Couples that have lived together in an intimate relationship may have the court treat their breakup in nearly the same fashion as the court treats a divorcing married couple.  Formerly referred to as a “meretricious” relationship, the new term for couples that live together is “Committed Intimate Relationship”.

While the State of Washington does not recognize “Common Law Marriage”, the current court rulings controlling legal rights and obligations of Committed Intimate Relationship couples terminating their relationship is based upon the same legal principles controlling the divorce of married couples.  Once the court determines that the couple has established a Committed Intimate Relationship, the court will enter Orders awarding a Parenting Plan, setting child support, and dividing the couples’ property and debts.

There is no set guideline or legal definition for what constitutes a “Committed Intimate Relationship”.   The facts can vary case by case.  There is no set minimum length of time for cohabitation.  There is no specific required conduct or acts by the couple.  In making a determination as to whether or not the couple has created a Committed Intimate Relationship the Court will consider:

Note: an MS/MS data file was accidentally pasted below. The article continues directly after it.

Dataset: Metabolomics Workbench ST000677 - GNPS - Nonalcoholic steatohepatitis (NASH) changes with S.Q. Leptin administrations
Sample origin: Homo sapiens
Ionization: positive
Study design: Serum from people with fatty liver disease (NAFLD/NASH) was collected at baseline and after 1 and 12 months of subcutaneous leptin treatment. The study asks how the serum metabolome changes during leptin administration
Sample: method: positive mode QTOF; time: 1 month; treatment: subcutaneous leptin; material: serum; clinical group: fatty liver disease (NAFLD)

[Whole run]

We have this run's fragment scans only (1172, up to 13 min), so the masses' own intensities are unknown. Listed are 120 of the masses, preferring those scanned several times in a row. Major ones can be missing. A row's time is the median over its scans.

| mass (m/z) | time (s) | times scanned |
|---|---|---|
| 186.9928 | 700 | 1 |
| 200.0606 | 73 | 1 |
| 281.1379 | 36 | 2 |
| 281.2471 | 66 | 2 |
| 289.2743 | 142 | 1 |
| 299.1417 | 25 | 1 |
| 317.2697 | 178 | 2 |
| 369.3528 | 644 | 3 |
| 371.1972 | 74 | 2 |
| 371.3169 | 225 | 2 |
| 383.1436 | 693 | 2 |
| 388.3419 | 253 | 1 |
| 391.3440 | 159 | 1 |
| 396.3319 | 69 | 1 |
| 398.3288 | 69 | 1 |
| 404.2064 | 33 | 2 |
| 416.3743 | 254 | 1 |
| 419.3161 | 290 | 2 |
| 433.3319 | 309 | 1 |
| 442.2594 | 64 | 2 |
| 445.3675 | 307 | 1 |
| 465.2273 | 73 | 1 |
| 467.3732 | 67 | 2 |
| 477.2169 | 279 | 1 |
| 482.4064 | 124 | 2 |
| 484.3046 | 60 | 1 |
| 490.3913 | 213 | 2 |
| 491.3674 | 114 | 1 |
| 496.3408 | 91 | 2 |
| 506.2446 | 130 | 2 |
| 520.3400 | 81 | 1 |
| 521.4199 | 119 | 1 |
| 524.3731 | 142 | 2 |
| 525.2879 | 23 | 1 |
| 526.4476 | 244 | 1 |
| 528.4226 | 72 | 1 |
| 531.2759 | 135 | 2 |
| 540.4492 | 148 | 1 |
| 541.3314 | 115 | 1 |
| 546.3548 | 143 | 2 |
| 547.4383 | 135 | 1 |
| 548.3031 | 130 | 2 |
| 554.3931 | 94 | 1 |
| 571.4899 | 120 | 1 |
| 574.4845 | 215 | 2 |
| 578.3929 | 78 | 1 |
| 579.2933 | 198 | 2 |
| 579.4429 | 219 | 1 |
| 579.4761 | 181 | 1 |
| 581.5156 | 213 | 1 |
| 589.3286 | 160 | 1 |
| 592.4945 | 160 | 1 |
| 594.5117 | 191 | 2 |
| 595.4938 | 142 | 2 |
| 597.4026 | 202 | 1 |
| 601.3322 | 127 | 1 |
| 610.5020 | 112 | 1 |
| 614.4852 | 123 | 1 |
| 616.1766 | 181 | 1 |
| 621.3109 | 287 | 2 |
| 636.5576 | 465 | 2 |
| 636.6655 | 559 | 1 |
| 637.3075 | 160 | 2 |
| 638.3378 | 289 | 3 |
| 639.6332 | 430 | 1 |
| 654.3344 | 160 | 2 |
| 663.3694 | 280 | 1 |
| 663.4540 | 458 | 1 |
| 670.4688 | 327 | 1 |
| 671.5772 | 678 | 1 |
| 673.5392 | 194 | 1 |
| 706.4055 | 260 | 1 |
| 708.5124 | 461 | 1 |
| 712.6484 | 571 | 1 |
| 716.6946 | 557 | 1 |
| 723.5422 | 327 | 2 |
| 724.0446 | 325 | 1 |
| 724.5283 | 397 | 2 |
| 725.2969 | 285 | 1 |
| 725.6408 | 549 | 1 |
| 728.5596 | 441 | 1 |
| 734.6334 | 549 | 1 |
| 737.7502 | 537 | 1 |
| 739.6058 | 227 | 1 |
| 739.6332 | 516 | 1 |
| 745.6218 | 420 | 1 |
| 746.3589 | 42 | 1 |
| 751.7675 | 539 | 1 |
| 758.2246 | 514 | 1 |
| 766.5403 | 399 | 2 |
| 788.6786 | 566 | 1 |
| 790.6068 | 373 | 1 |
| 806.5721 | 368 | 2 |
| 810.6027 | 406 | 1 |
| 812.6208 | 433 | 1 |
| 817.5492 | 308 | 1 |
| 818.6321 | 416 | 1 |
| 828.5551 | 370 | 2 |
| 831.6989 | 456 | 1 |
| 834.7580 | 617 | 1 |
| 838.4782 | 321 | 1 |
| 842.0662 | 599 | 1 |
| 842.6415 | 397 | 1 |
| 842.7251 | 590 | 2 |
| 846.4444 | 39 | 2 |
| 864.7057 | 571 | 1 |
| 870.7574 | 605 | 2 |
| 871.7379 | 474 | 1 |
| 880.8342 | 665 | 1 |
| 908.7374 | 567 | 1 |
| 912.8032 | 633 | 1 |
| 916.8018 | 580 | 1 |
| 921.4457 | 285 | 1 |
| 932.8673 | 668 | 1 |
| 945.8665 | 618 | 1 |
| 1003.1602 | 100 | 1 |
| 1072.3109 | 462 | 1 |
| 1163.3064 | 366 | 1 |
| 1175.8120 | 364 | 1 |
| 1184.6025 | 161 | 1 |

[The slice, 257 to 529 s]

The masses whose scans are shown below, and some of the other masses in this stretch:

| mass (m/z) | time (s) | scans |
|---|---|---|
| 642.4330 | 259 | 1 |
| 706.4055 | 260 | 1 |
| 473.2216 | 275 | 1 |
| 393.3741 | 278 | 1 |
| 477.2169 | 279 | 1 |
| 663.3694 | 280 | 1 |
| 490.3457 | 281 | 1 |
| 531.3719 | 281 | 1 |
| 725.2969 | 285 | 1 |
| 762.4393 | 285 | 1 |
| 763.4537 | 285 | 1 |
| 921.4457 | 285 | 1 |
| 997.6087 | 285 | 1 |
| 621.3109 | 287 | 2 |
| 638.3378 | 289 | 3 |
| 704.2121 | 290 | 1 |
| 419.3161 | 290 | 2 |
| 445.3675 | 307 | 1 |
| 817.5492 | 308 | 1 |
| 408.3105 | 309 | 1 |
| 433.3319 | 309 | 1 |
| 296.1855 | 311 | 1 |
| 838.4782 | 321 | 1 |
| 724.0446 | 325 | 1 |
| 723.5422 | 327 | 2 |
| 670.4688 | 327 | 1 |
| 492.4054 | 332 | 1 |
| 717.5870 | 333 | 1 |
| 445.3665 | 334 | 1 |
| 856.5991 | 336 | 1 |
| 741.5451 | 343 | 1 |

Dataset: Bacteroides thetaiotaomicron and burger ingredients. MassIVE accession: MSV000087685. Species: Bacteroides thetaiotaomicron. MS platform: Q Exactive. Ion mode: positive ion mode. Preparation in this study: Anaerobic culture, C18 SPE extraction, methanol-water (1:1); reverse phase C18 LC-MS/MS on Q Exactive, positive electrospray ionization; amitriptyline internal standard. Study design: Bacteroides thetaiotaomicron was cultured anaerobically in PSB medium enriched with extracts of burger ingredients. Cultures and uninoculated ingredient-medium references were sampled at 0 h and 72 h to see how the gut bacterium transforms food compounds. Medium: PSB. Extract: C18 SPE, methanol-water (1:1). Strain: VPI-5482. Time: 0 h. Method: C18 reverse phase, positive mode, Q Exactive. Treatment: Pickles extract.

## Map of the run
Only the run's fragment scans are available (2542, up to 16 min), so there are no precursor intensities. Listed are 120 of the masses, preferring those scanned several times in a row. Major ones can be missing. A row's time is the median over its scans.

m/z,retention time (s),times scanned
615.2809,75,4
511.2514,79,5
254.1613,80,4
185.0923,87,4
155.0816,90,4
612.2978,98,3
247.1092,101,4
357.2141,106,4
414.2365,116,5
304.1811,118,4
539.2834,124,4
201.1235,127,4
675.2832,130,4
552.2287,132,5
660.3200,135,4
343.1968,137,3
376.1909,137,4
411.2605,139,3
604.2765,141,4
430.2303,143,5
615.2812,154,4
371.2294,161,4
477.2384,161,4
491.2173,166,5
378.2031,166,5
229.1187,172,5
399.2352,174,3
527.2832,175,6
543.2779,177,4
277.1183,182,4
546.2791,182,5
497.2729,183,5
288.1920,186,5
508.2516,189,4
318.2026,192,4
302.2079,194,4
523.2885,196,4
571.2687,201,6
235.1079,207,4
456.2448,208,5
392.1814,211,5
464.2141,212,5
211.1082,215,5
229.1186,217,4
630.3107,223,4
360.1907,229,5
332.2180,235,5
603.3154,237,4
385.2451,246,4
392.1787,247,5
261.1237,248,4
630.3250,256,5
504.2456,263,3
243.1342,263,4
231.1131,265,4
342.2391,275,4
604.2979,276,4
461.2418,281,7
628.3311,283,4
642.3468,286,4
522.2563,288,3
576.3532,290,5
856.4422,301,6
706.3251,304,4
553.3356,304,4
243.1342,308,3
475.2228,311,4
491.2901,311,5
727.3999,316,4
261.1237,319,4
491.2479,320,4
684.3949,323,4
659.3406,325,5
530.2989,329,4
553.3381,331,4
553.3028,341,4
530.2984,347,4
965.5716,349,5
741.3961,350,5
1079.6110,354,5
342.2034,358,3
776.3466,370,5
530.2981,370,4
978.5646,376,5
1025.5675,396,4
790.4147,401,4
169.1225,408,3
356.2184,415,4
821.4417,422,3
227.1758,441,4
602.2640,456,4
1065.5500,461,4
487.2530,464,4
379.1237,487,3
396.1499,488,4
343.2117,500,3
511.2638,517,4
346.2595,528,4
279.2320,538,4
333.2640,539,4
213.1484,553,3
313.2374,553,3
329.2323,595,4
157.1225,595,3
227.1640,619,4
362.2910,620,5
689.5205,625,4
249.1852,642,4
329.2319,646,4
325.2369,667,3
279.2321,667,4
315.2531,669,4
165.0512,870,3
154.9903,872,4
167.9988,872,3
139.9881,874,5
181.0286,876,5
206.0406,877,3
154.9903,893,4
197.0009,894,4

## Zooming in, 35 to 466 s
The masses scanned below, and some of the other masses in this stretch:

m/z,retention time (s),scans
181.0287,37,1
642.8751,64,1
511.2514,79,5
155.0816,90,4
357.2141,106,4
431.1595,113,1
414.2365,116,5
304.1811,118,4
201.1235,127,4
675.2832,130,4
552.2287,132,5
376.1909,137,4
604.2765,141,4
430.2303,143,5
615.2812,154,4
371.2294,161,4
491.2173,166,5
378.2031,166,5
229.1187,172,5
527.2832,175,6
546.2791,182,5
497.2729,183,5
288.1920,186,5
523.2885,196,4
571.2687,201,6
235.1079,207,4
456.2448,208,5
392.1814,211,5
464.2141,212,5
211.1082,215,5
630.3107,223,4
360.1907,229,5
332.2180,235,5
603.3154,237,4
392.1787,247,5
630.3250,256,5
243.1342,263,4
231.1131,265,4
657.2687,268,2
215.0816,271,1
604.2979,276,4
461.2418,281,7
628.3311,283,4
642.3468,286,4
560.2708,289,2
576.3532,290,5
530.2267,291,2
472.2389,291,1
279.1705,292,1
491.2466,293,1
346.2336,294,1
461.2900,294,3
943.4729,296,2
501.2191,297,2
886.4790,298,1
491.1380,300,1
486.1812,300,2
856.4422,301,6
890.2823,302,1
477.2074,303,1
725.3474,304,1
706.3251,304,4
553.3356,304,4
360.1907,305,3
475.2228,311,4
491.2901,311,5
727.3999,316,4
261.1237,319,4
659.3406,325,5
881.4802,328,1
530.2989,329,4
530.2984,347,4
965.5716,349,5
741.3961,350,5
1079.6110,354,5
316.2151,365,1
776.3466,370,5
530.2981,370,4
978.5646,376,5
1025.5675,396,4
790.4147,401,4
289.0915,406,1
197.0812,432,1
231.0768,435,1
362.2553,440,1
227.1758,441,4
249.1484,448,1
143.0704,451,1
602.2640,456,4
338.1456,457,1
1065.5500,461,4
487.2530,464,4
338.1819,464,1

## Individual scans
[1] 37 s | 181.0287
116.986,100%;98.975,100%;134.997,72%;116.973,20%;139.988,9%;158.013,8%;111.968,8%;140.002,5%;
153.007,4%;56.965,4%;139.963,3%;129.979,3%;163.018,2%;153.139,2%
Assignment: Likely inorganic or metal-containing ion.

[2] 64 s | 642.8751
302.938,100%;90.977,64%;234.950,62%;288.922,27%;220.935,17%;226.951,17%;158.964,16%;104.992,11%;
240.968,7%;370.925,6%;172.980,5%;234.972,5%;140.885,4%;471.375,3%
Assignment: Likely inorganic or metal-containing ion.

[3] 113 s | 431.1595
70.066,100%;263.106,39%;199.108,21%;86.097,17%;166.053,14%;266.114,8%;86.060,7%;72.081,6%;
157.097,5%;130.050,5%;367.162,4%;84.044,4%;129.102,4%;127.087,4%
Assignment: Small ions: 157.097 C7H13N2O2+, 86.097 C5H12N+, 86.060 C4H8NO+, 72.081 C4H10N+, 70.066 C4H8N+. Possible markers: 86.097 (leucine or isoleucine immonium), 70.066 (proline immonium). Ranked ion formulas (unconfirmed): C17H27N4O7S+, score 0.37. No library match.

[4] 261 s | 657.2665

• How long did the couple cohabitate?
  • Was the relationship intimate?
  • Was the cohabitation continuous?
  • Was this an exclusive relationship?
  • What was the purpose of the relationship and intent of the parties?
  • Did the parties hold themselves out to the public as a domestic couple?
  • Did the parties combine and commingle assets and debts?

Committed Intimate Relationships do not serve as a legal basis for awarding Spousal Support (alimony), or for ordering the payment of the other party’s attorney fees.

The term “Committed Intimate Relationship” and the legal principles applied to these relationships only apply to couples that have lived together for a length of time.  These legal principles do not apply to short term, non-exclusive, or non-committed relationships.  There are other laws and legal principles that control paternity, parenting plans and support obligations for children born to these other relationships.